Tax Analysts Blog

Filing Your Tax Return Is Terrible -- But It Was Worse 100 Years Ago

Posted on Mar 5, 2014

Filing season is never easy for anyone -- not for taxpayers and not for the IRS. This year, we've already heard a round of complaints about poor IRS service. The agency is struggling, taxpayers are frustrated, and Congress is outraged.

Which makes 2014 just like every other year.

But some tax years really are worse than others. And one particularly bad season came at the very start. Exactly 100 years ago this week, Americans struggled to meet the nation's first deadline for filing income tax returns. And they were not happy.

Congress enacted the modern income tax as part of the Revenue Act of 1913, which became law on October 3, 1913. In their wisdom, lawmakers established March 1 as the filing deadline (Congress later changed the date to March 15 and then to April 15). That gave the Bureau of Internal Revenue (BIR), as the IRS was then known, just five months to get ready.

It was not enough time. As the filing deadline drew near, BIR offices were flooded with inquiries from anxious filers. In Los Angeles, the local office had been packed since mid-February. "The present income tax law is so confusing to the ordinary taxpayer that assistance in the preparation of the income statement is almost necessary," the Los Angeles Times observed. "Scores of prospective taxpayers are in quest of information, and an elucidation of the enigma furnished by the various 'rulings' of the Treasury Department."

Among the confused Californians was the local collector of internal revenue. "John P. Carter, in the role of private citizen, writhed in his chair in the Federal Building yesterday," the Times reported, "an expression of anguish on his face as he labored over the income tax return he is to make to himself as John P. Carter, Collector of Internal Revenue." Carter was at least avoiding the last-minute rush, completing his return with weeks to spare. But he was having a tough time of it. "Carter's brow was knit and corrugated -- the mental process incident to discovering 'the original source' of his wealth required about all the mathematics the citizen could master in making his report to himself as collector." Eventually, however, Carter beat his tax form into submission. "When last seen, he was sleeping soundly," the paper reported. "His physician said he would recover."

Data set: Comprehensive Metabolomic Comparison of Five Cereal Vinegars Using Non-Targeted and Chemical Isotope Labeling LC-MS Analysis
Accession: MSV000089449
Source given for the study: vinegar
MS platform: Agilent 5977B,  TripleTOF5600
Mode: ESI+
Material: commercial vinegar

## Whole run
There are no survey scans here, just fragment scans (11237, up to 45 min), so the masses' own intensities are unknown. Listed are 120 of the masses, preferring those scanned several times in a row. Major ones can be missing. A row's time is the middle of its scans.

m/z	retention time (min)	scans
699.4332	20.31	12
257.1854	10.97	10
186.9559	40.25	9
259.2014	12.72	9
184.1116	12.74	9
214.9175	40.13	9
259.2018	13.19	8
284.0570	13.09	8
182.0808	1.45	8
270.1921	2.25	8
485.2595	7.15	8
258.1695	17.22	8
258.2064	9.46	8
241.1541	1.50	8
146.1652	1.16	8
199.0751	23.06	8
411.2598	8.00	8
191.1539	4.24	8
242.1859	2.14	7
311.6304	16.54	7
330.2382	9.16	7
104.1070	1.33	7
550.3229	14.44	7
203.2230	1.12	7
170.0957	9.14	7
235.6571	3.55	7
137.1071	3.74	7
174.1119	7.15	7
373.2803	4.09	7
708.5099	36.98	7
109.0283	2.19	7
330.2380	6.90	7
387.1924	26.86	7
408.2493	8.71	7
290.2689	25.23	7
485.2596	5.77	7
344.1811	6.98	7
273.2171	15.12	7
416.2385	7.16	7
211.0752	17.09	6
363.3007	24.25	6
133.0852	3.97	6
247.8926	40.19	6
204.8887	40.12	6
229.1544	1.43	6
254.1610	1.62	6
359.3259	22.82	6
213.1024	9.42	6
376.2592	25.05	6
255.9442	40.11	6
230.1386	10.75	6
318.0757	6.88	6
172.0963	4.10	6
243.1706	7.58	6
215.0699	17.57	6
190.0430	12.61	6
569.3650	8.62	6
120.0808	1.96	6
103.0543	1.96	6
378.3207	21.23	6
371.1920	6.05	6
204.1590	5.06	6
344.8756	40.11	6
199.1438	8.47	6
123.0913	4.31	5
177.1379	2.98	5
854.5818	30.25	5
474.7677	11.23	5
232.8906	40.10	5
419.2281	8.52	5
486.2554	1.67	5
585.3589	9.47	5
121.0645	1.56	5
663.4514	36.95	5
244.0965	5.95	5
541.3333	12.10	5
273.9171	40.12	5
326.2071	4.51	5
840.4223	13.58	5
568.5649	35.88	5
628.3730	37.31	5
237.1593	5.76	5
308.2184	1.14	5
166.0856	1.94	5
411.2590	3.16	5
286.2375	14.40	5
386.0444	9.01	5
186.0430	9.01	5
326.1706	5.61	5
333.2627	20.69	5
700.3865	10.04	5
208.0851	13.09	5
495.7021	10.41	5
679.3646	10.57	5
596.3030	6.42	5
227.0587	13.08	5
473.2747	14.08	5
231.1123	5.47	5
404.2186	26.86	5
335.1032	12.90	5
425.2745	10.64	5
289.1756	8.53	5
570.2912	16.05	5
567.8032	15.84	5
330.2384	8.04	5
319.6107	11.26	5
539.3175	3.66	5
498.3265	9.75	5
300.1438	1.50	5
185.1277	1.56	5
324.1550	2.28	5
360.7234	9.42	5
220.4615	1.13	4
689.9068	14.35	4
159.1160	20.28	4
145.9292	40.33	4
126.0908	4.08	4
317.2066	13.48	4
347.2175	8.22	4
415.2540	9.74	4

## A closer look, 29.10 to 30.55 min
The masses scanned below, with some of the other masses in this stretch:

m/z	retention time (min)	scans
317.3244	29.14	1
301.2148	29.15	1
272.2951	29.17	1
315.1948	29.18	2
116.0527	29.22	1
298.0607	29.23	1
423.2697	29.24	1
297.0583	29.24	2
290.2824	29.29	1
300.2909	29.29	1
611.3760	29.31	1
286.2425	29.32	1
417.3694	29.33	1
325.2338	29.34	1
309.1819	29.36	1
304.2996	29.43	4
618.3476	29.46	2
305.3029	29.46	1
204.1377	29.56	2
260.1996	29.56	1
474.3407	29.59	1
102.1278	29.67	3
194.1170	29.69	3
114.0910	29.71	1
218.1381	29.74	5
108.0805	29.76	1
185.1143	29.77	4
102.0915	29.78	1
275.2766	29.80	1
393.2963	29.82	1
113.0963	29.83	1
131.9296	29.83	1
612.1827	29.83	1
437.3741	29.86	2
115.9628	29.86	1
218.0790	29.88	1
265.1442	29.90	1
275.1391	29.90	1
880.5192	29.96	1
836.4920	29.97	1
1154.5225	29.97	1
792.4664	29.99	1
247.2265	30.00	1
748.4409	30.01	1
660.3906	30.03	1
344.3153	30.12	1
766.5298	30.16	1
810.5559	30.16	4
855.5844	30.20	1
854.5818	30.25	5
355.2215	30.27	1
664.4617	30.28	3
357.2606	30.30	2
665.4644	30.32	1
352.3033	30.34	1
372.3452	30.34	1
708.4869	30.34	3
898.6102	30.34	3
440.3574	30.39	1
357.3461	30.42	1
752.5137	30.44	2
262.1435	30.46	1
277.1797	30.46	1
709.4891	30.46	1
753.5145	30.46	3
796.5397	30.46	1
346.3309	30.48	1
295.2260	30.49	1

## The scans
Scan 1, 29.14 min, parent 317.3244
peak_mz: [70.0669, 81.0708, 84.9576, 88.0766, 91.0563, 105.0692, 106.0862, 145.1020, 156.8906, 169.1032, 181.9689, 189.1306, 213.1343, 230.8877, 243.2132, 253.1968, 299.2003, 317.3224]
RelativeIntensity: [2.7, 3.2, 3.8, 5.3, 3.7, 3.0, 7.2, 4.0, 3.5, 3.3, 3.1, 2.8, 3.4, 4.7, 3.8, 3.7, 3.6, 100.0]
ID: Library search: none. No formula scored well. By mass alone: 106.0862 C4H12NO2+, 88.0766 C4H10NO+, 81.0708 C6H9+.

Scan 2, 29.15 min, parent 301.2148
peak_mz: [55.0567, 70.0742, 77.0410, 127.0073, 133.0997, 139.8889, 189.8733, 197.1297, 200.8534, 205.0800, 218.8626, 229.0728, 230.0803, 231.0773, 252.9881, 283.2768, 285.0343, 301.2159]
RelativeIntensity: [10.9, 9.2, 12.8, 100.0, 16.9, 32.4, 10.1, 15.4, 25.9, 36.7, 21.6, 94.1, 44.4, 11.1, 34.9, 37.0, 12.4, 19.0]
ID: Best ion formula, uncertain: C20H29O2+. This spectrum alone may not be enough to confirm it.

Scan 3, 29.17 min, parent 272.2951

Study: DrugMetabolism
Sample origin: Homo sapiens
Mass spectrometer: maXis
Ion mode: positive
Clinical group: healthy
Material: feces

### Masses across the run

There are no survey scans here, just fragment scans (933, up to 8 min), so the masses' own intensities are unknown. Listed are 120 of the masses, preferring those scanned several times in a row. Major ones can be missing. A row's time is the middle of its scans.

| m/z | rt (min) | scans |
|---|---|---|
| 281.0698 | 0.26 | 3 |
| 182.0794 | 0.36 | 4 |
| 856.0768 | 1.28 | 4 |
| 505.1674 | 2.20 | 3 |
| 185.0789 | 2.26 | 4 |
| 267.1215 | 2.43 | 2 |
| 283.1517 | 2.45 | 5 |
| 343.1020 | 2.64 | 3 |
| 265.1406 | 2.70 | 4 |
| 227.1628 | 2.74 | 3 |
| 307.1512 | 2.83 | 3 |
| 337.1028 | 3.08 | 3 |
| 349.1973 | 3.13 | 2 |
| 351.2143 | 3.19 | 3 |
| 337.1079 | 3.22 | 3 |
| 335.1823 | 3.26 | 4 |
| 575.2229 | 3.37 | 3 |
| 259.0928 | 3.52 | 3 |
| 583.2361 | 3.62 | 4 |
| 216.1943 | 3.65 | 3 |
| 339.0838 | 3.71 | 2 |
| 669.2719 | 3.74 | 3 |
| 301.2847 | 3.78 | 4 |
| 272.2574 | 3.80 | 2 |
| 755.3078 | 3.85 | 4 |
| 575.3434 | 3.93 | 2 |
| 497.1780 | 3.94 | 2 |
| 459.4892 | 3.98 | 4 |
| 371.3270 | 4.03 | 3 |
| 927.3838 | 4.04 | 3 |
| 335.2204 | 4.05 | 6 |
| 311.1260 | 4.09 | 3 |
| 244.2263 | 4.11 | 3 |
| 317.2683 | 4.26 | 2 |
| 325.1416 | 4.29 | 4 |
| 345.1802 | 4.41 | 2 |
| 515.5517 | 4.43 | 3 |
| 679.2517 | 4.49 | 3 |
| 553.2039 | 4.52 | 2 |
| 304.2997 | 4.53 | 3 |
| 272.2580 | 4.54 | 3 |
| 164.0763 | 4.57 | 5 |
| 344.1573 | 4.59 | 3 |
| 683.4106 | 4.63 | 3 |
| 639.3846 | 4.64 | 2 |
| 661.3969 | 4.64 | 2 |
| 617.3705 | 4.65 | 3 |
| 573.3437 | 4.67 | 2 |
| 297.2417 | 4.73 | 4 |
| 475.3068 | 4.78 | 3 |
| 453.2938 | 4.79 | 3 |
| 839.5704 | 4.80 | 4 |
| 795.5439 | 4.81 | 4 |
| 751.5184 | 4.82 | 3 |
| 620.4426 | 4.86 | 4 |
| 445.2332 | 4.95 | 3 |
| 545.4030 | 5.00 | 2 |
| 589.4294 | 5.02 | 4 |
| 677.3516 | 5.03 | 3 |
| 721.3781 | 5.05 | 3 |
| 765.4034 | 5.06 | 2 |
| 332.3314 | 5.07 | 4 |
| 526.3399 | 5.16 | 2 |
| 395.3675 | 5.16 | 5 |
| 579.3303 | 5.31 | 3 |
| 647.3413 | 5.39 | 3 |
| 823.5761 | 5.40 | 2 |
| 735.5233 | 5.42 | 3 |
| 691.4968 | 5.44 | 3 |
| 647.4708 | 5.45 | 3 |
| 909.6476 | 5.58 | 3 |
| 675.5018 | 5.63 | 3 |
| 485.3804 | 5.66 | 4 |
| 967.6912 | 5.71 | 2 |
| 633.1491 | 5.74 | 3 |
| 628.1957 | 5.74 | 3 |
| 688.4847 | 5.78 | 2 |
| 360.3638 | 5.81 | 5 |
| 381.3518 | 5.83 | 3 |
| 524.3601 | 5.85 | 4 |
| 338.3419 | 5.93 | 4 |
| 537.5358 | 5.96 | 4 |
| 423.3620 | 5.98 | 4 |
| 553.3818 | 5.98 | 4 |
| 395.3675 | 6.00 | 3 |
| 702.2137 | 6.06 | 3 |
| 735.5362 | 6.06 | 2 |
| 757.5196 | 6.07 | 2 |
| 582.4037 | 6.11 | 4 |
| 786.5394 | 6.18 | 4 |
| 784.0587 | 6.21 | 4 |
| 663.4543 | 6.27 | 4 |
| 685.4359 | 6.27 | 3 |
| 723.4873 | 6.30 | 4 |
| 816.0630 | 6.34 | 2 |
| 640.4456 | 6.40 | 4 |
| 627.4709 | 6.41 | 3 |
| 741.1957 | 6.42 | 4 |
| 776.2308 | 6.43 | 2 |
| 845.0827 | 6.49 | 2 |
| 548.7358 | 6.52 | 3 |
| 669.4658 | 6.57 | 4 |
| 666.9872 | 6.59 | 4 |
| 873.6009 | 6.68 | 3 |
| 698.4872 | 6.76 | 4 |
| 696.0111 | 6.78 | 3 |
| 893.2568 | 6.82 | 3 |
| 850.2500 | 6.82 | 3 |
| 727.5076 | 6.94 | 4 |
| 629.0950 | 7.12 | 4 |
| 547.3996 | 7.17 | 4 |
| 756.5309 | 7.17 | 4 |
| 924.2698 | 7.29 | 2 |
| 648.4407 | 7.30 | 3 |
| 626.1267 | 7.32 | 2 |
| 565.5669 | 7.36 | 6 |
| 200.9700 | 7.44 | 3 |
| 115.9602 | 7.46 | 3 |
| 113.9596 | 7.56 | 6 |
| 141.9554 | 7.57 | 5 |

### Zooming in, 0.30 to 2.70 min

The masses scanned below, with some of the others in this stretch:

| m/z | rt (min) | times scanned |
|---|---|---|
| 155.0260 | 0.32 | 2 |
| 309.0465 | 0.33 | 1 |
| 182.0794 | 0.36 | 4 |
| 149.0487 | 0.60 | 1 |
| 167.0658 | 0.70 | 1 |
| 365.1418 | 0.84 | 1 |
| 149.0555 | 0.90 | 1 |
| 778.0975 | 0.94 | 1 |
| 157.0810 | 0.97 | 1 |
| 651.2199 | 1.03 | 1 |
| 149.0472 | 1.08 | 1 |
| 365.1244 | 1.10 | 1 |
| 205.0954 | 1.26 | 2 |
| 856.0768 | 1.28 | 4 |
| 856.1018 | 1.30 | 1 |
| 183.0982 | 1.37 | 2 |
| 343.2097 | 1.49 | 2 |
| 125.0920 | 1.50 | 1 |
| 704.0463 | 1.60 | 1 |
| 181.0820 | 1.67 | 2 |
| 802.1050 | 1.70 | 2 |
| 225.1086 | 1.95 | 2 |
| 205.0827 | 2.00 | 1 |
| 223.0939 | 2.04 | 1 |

As a result of all the confusion (and, no doubt, procrastination), many taxpayers were running late. Returns started to pile up quickly as February drew to a close. In New York, the collector got special permission from Washington to keep his office open late on the final evening. And he wasn't the only one burning the midnight oil. "The returns have come in so fast in the last few days that most of the Collectors have found it impossible to do more than stack them up and stow them away until the rush is over," The New York Times reported.

Returns were arriving late in Los Angeles and Chicago, too. The Los Angeles Times estimated that only half of all required returns had been filed by the deadline. "The impression prevails that there will be a big delinquent list for someone to handle after the flag drops on the slow ones tomorrow," the paper reported.